Happy holidays, everybody!
If you are near the New York City area and want to bring in an extra dose of yuletide cheer, consider adopting one of these adorable pets from the New York Animal Care & Control.
On Friday, scientists announced a discovery in the evolution of human health through an analysis of bat DNA. While the flying mammal’s immunity to viruses like Ebola, SARS and Nipah has stumped researchers in the past, recent studies shed light on the phenomenon. "We have studied rats for 150 years to understand how to do better ... Now we have a system, the bat, that has done very well in evolution,” said Professor Lin-Fa Wang, an infectious disease expert at the Duke-NUS Graduate Medical School in Singapore. “With modern techniques, we can design new drugs to slow down the ageing process, treat cancer, fight infections."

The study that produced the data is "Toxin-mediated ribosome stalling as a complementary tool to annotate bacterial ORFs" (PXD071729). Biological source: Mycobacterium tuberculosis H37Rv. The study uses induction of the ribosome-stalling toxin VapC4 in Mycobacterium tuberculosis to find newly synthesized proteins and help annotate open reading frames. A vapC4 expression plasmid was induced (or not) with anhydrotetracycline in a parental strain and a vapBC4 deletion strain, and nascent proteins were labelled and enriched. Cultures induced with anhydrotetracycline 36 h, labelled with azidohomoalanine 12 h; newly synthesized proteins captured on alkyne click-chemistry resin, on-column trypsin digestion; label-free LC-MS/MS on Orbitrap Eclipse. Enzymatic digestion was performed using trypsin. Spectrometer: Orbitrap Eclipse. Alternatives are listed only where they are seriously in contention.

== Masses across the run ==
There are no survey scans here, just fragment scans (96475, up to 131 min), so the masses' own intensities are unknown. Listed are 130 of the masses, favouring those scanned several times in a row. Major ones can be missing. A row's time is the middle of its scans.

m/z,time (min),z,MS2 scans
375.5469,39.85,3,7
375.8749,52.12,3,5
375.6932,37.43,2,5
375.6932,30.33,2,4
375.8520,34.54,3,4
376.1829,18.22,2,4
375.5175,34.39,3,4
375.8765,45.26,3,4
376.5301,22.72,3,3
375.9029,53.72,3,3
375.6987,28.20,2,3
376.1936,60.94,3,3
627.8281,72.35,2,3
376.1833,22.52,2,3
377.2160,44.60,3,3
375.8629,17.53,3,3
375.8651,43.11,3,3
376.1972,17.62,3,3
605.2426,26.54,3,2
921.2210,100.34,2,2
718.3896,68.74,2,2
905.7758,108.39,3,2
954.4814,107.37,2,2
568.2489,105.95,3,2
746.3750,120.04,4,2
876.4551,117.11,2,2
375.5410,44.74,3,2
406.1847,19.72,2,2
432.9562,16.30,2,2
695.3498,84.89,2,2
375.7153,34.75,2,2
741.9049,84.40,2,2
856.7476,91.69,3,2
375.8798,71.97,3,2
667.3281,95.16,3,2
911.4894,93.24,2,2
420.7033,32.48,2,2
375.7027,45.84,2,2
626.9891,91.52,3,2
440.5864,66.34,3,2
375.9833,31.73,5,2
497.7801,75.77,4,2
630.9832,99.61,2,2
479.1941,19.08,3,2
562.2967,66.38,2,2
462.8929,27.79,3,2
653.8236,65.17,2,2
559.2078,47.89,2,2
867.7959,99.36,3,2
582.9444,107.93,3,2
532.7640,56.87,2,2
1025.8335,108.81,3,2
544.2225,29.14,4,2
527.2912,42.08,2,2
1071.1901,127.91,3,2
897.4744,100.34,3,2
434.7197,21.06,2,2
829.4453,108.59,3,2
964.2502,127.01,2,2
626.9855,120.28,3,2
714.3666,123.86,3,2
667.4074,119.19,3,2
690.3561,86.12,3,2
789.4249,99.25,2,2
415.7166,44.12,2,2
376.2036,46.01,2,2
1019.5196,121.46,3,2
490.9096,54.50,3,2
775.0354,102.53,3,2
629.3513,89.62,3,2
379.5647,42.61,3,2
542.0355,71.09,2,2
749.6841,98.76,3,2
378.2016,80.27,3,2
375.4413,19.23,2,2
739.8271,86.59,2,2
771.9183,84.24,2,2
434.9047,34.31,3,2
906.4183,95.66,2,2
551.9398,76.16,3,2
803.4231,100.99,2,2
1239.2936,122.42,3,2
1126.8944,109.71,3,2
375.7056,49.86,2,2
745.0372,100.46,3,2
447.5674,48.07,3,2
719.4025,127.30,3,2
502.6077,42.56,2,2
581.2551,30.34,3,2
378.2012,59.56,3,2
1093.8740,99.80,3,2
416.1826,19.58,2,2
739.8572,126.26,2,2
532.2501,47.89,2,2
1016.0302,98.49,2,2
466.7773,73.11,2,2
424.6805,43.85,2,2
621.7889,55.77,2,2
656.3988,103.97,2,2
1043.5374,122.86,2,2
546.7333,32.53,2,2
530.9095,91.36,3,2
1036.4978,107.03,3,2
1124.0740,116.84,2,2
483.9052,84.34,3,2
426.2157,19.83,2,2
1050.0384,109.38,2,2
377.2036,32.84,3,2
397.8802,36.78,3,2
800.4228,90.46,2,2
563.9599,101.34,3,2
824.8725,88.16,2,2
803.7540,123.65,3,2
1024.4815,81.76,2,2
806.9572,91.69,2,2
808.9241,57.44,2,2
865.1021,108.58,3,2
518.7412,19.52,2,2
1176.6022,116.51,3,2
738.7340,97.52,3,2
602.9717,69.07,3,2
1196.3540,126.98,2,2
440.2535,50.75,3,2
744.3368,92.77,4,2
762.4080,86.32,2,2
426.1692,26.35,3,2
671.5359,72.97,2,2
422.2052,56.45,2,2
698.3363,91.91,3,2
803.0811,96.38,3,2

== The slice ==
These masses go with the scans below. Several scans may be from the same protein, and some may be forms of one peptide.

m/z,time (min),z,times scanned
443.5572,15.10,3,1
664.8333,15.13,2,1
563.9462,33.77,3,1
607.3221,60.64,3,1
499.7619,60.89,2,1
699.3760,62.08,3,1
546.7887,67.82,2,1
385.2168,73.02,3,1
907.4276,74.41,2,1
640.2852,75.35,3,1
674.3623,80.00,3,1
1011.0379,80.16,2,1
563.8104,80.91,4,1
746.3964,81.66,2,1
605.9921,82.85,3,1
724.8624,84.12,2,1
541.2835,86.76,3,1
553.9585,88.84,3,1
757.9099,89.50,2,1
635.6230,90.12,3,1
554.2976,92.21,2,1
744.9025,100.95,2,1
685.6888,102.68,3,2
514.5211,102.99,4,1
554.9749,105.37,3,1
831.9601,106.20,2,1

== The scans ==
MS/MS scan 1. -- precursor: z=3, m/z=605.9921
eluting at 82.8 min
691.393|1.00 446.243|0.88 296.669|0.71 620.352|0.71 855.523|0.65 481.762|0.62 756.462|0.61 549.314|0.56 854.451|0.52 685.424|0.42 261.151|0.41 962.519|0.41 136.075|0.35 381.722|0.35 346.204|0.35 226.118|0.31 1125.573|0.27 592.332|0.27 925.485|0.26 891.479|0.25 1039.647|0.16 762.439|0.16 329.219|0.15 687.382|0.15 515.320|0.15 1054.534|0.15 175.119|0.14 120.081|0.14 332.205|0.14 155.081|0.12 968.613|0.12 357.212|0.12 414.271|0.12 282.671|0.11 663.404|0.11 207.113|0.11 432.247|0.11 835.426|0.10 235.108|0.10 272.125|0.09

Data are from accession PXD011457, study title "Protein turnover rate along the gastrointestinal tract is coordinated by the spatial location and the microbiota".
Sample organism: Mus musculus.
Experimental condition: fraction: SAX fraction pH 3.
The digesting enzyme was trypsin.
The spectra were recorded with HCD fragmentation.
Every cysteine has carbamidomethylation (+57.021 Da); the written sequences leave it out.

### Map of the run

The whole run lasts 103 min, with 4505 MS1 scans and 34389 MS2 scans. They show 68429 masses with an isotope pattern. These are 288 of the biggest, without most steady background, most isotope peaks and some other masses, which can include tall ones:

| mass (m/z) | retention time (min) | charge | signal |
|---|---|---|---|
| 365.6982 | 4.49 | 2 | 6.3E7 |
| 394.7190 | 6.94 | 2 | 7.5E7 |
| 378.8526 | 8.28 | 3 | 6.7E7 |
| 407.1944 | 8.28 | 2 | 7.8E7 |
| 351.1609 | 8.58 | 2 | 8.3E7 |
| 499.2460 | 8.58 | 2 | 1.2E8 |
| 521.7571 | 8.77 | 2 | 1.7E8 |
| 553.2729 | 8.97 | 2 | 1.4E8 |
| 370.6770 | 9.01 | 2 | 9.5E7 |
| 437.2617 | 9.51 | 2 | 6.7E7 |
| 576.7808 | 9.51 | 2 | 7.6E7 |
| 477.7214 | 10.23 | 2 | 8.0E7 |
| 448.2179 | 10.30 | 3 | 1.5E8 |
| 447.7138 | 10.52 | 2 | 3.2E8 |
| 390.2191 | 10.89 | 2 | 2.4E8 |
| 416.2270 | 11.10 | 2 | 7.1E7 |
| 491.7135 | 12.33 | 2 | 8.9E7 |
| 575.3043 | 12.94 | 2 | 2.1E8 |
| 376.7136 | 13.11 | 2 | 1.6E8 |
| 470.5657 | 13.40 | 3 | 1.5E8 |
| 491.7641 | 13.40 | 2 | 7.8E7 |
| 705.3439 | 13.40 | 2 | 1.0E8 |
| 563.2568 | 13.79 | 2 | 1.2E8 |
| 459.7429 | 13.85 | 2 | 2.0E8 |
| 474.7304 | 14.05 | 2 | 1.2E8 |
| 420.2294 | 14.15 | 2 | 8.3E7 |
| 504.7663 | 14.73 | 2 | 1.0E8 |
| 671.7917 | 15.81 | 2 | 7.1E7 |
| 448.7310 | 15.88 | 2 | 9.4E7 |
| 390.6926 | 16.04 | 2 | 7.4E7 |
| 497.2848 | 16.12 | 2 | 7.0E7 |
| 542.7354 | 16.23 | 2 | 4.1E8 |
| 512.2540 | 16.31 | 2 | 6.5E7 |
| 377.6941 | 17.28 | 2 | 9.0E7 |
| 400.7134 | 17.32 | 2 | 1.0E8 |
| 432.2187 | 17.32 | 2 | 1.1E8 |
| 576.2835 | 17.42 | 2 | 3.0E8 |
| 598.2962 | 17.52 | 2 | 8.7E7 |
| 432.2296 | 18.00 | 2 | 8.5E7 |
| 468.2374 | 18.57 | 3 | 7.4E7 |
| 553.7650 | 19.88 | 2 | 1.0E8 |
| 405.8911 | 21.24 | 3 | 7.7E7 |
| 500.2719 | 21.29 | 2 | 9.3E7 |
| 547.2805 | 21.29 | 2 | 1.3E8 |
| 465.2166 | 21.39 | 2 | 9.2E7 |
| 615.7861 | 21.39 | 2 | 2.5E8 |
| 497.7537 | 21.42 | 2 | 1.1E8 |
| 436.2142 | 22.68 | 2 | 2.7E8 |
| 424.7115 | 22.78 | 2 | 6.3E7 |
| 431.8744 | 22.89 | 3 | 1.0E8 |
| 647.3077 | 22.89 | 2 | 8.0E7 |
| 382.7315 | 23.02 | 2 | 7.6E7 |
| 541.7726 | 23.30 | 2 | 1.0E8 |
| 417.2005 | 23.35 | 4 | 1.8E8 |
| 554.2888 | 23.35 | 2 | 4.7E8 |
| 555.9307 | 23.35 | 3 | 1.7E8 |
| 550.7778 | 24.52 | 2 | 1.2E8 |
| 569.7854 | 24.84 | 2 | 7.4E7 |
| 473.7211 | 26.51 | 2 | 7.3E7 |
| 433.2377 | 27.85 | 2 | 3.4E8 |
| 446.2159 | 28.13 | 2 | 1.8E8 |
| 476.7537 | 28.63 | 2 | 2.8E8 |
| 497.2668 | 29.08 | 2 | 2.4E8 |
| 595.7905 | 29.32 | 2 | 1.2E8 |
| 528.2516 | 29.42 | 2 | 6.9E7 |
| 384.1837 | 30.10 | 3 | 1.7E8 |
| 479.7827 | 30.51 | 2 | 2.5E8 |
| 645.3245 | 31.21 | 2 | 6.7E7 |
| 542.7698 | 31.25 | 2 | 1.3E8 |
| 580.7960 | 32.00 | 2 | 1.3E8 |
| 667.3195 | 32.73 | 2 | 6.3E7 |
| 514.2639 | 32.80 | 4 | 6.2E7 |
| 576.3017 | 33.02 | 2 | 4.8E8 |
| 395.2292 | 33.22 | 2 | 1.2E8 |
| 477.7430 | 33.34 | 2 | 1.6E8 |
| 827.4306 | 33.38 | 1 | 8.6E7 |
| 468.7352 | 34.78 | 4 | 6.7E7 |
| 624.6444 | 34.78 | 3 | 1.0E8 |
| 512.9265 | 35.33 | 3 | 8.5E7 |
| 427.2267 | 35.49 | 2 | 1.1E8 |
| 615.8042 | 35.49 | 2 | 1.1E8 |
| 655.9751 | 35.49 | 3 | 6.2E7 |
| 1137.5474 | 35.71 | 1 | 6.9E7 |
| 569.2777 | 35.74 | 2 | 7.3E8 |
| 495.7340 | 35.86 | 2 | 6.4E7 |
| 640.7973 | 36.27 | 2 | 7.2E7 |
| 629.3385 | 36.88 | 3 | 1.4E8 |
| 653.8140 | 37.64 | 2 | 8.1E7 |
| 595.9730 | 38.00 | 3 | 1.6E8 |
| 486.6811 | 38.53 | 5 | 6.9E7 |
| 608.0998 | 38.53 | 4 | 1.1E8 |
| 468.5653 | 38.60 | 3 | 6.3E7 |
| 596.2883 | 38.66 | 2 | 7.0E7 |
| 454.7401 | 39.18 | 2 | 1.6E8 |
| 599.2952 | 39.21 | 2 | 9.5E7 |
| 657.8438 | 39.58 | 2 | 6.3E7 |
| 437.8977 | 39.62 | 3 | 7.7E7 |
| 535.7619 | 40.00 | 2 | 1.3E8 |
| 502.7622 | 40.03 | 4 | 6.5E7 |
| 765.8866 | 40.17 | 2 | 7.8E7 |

Meanwhile, scientists recognized some alarming climate change clues during the annual Texas Gulf Coast Christmastime bird count. An initial report showed only 233 species have migrated so far to the Mad Island reserve, down from last year’s 244. "We've converted the landscape dramatically, and then you add climate change to the mix ... and the results are more alarming," said Gary Langham, vice president and chief scientist for the National Audubon Society.
A young boy narrowly escaped a harrowing situation this week when his collection of venomous snake eggs hatched. The three-year-old Australian found the eggs a few weeks ago, and, without knowing what animal would hatch, stashed them in his bedroom closet. Luckily, the youngster’s mother found the snake babies and called reptile control before they were able to inflict harm.
Find some of the week's best animal photos below: